Powerlist: colleges and universities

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Articles - January 2013
Monday, December 17, 2012

 

RANKED BY FALL 2012 FTE CREDIT ENROLLMENT
RANK NAME ADDRESS / PHONE PRESIDENT / SCHOOL TYPE FALL FT ENROLL / HEAD- COUNT ANN UNDERGRAD / GRAD DEGREES SPECIALTY PROGRAMS
1 Oregon State University 600 Kerr Administration Bldg.
Corvallis 97331 541-737-4133
Dr. Edward J. Ray
Public university
23,896
27,194
3,923
1123
Agricultural sciences, business, earth, ocean, and atmospheric sciences, education, engineering, etc.
2 University of Oregon 1226 University of Oregon
Eugene 97403 541-346-1000
Michael R. Gottfredson
Public university
23,378
24,591
4,499
1,326
Green chemistry, natural sciences, creative writing, liberal arts, architecture, fine arts, education, journalism, etc.
3 Portland State University P.O. Box 751
Portland 97207 503-725-3434
Wim Wiewel
Public university
23,160
30,300
4,408
1774
Business administration, education, engineering and computer science, fine/performing arts, etc.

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Editor's Letter: Power Play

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There’s a fascinating article in the December issue of the Harvard Business Review about a profound power shift taking place in business and society. It’s a long read, but the gist revolves around the tension between “old power” and “new power” as a driver of transformation. Here’s an excerpt:

Old power works like a currency. It is held by few. Once gained, it is jealously guarded, and the powerful have a substantial store of it to spend. It is closed, inaccessible, and leader-driven. It downloads, and it captures.

New power operates differently, like a current. It is made by many. It is open, participatory, and peer-driven. It uploads, and it distributes. Like water or electricity, it’s most forceful when it surges. The goal with new power is not to hoard it but to channel it.

The authors, Henry Timms and Jeremy Heimans, don’t necessarily favor one form of power over another but merely outline how power is transitioning, and how companies can take advantage of these changes to strengthen their positions in the marketplace.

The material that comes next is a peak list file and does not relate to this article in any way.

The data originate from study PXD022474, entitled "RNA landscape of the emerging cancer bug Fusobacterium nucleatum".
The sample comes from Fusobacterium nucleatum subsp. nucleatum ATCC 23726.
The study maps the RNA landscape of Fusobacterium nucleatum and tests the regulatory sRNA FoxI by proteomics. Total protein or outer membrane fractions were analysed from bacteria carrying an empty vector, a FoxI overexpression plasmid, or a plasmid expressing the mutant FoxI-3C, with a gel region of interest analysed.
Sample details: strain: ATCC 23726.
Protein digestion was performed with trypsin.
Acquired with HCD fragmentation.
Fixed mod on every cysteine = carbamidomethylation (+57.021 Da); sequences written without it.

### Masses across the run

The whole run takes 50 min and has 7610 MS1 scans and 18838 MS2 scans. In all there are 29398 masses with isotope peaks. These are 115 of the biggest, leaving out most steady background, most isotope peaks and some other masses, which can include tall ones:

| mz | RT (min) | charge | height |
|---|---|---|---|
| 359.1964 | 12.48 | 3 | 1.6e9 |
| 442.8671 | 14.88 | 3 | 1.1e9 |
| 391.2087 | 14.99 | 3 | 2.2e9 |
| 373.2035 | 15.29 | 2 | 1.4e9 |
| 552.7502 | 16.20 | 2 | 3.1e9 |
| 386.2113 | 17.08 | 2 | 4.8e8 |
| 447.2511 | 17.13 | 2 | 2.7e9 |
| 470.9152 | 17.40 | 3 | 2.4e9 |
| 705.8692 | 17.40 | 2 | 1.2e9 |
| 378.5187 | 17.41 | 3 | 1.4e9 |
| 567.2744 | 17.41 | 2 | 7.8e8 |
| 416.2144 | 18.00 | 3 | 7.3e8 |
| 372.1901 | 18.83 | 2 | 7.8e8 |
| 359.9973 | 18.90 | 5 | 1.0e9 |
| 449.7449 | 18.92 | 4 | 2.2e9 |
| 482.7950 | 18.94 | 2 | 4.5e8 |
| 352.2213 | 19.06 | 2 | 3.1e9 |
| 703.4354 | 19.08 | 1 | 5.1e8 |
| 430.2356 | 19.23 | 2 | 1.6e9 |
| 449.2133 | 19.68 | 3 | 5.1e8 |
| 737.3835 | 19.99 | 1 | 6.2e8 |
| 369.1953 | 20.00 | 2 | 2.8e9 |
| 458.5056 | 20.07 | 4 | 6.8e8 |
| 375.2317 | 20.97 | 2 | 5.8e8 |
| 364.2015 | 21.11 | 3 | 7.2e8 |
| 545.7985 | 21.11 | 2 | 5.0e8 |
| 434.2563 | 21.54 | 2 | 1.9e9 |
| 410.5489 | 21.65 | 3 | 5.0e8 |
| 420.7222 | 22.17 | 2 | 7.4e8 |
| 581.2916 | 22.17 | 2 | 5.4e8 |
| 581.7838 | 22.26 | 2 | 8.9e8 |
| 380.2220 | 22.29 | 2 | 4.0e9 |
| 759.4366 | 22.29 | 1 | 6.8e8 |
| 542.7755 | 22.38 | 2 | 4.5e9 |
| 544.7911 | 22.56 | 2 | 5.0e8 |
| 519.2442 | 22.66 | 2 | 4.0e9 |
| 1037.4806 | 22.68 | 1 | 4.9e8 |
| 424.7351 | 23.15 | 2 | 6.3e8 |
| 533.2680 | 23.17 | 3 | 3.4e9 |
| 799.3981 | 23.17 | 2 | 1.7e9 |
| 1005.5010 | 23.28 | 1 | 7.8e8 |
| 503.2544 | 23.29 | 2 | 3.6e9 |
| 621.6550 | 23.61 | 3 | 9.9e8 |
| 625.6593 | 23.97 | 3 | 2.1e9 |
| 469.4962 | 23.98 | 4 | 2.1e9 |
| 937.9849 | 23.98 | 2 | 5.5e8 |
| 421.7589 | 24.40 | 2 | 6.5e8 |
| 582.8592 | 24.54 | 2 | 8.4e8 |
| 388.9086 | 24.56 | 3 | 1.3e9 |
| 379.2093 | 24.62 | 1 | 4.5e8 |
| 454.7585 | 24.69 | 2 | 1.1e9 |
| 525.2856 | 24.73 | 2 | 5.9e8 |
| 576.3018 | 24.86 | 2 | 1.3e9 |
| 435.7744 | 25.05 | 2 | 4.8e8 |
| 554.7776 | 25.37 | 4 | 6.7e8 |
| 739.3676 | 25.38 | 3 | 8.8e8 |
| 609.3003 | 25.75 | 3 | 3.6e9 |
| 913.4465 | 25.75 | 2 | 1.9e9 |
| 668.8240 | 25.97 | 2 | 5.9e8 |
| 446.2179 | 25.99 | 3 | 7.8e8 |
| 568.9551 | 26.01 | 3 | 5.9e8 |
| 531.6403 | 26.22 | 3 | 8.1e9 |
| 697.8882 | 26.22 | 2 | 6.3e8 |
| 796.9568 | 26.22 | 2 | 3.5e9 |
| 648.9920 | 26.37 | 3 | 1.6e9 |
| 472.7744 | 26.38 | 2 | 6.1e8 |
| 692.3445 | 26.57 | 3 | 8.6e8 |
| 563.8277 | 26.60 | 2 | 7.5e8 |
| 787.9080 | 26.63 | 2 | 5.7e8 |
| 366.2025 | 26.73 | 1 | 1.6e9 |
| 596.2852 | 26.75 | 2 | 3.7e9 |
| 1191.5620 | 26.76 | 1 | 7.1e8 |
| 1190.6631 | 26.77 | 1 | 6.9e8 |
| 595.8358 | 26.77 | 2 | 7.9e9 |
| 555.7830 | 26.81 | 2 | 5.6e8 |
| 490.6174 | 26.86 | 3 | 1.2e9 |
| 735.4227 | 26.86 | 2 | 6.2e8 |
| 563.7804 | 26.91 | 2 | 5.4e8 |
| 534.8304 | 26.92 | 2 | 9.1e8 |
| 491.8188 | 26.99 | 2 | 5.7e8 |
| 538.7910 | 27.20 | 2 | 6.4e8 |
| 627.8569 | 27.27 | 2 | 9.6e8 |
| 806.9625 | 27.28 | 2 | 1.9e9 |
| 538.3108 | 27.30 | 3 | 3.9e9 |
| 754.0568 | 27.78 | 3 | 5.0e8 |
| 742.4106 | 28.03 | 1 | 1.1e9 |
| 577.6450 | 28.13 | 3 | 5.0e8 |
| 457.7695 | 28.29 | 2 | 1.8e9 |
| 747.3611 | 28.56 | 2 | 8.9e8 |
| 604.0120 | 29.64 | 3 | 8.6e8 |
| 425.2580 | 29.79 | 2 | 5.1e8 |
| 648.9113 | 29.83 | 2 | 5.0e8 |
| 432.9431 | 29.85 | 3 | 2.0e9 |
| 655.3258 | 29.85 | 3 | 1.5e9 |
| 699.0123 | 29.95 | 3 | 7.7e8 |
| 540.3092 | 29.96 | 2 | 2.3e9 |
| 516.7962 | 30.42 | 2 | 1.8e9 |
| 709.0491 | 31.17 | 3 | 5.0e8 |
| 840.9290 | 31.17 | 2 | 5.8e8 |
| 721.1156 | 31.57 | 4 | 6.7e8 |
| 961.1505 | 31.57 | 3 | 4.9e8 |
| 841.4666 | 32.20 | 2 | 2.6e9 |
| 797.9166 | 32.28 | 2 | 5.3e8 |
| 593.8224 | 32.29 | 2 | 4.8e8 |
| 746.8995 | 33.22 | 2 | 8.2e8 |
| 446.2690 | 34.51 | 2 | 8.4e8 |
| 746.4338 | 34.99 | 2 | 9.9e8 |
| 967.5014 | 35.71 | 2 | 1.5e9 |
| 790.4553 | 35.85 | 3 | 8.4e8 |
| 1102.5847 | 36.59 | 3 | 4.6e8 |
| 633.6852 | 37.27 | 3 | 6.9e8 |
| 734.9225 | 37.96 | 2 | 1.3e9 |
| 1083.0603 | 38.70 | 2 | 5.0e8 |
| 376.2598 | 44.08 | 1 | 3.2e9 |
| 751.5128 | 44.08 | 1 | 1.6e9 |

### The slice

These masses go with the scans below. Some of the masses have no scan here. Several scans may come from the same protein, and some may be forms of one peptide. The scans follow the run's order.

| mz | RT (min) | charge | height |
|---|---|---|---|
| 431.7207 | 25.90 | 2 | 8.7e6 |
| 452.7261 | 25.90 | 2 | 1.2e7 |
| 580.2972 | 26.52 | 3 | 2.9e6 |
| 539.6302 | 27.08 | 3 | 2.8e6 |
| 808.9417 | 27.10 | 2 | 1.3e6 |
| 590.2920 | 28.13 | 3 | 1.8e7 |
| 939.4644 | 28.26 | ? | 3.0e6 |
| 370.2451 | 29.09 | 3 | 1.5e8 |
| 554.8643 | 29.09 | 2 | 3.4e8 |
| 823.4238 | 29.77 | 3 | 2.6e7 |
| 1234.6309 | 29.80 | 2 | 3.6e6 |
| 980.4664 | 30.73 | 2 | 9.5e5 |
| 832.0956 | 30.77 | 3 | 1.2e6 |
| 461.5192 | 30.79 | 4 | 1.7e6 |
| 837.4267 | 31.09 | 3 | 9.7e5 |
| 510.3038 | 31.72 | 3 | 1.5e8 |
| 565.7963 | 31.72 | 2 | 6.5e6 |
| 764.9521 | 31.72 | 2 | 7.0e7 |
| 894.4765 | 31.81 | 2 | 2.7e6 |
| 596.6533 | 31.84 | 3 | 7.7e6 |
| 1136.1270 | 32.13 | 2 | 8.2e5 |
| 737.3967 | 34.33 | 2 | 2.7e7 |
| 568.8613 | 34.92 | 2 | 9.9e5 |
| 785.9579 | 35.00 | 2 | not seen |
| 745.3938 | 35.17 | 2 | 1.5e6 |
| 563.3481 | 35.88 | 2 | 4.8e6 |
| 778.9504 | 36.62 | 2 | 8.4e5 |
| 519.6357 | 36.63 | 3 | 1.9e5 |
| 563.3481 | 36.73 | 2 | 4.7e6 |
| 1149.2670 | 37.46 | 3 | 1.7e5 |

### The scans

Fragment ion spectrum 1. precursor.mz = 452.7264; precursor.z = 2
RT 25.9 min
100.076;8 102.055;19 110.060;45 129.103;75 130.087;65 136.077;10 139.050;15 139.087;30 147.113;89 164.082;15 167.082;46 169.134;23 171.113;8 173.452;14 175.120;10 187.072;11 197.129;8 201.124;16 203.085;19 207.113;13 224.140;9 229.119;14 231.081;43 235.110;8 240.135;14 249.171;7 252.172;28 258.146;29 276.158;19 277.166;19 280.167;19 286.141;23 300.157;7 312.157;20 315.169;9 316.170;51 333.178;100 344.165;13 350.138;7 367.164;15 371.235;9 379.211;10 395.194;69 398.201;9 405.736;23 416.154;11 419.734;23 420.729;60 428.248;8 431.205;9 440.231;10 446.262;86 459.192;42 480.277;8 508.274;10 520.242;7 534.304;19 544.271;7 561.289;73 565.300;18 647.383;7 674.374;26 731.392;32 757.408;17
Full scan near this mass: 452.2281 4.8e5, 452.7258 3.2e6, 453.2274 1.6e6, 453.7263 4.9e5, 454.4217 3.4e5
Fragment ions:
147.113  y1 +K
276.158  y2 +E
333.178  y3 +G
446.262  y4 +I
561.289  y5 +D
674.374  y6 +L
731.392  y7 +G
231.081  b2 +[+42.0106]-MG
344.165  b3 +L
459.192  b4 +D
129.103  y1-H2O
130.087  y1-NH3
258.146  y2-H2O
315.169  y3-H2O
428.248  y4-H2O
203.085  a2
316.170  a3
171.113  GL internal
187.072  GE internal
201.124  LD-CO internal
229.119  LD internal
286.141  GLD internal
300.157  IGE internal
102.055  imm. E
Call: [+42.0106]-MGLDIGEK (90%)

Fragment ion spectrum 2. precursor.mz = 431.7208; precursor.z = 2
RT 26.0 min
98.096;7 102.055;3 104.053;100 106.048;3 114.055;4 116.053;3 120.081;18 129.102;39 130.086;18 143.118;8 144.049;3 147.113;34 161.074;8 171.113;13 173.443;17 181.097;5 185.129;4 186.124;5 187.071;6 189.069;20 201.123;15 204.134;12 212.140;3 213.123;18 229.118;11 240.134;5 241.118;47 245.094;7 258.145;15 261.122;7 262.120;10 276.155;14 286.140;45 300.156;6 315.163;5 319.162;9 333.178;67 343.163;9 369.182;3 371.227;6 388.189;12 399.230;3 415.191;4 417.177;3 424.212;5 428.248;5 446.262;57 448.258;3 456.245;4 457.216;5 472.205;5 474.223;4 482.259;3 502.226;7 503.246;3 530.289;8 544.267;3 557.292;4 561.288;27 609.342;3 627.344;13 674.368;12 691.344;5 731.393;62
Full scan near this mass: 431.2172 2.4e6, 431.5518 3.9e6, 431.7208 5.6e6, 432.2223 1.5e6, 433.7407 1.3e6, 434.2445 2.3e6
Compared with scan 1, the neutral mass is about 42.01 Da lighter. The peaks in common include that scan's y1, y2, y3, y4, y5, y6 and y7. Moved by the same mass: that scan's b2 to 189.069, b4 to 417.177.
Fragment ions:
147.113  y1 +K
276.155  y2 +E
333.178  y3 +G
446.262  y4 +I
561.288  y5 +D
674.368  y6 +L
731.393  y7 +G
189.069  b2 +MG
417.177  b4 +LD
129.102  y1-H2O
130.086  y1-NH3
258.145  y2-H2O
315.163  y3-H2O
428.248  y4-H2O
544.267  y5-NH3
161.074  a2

Our Powerbook issue might be viewed as a case study in the new-power transition. This annual book of lists provides information on leading businesses, nonprofits and universities in the state. Most of the featured companies are entrenched power players now pursuing more flexible and less hierarchical approaches to doing business. Law firms, for example, are adopting new technologies and fee structures to make legal services more accessible and affordable.

This month we also take a look at a controversial new U.S. Securities and Exchange Commission rule requiring public companies to disclose the median pay of workers, as well as the ratio between CEO and median-worker pay. 

Part of the 2010 Dodd-Frank financial reform law, the rule will compel public companies to be more open about employee compensation, with the assumption that greater transparency will improve corporate performance and, perhaps, help address one of the major challenges of our time: income inequality.

New power is not only about strategy and tactics, the Harvard Business Review authors say. “The ultimate questions are ethical. The big question is whether new power can genuinely serve the common good and confront society’s most intractable problems.”

That sounds like a call to arms. Or a New Year’s resolution. Old power or new, the goals are the same: to be a force for positive change in the world. Happy 2015!

— Linda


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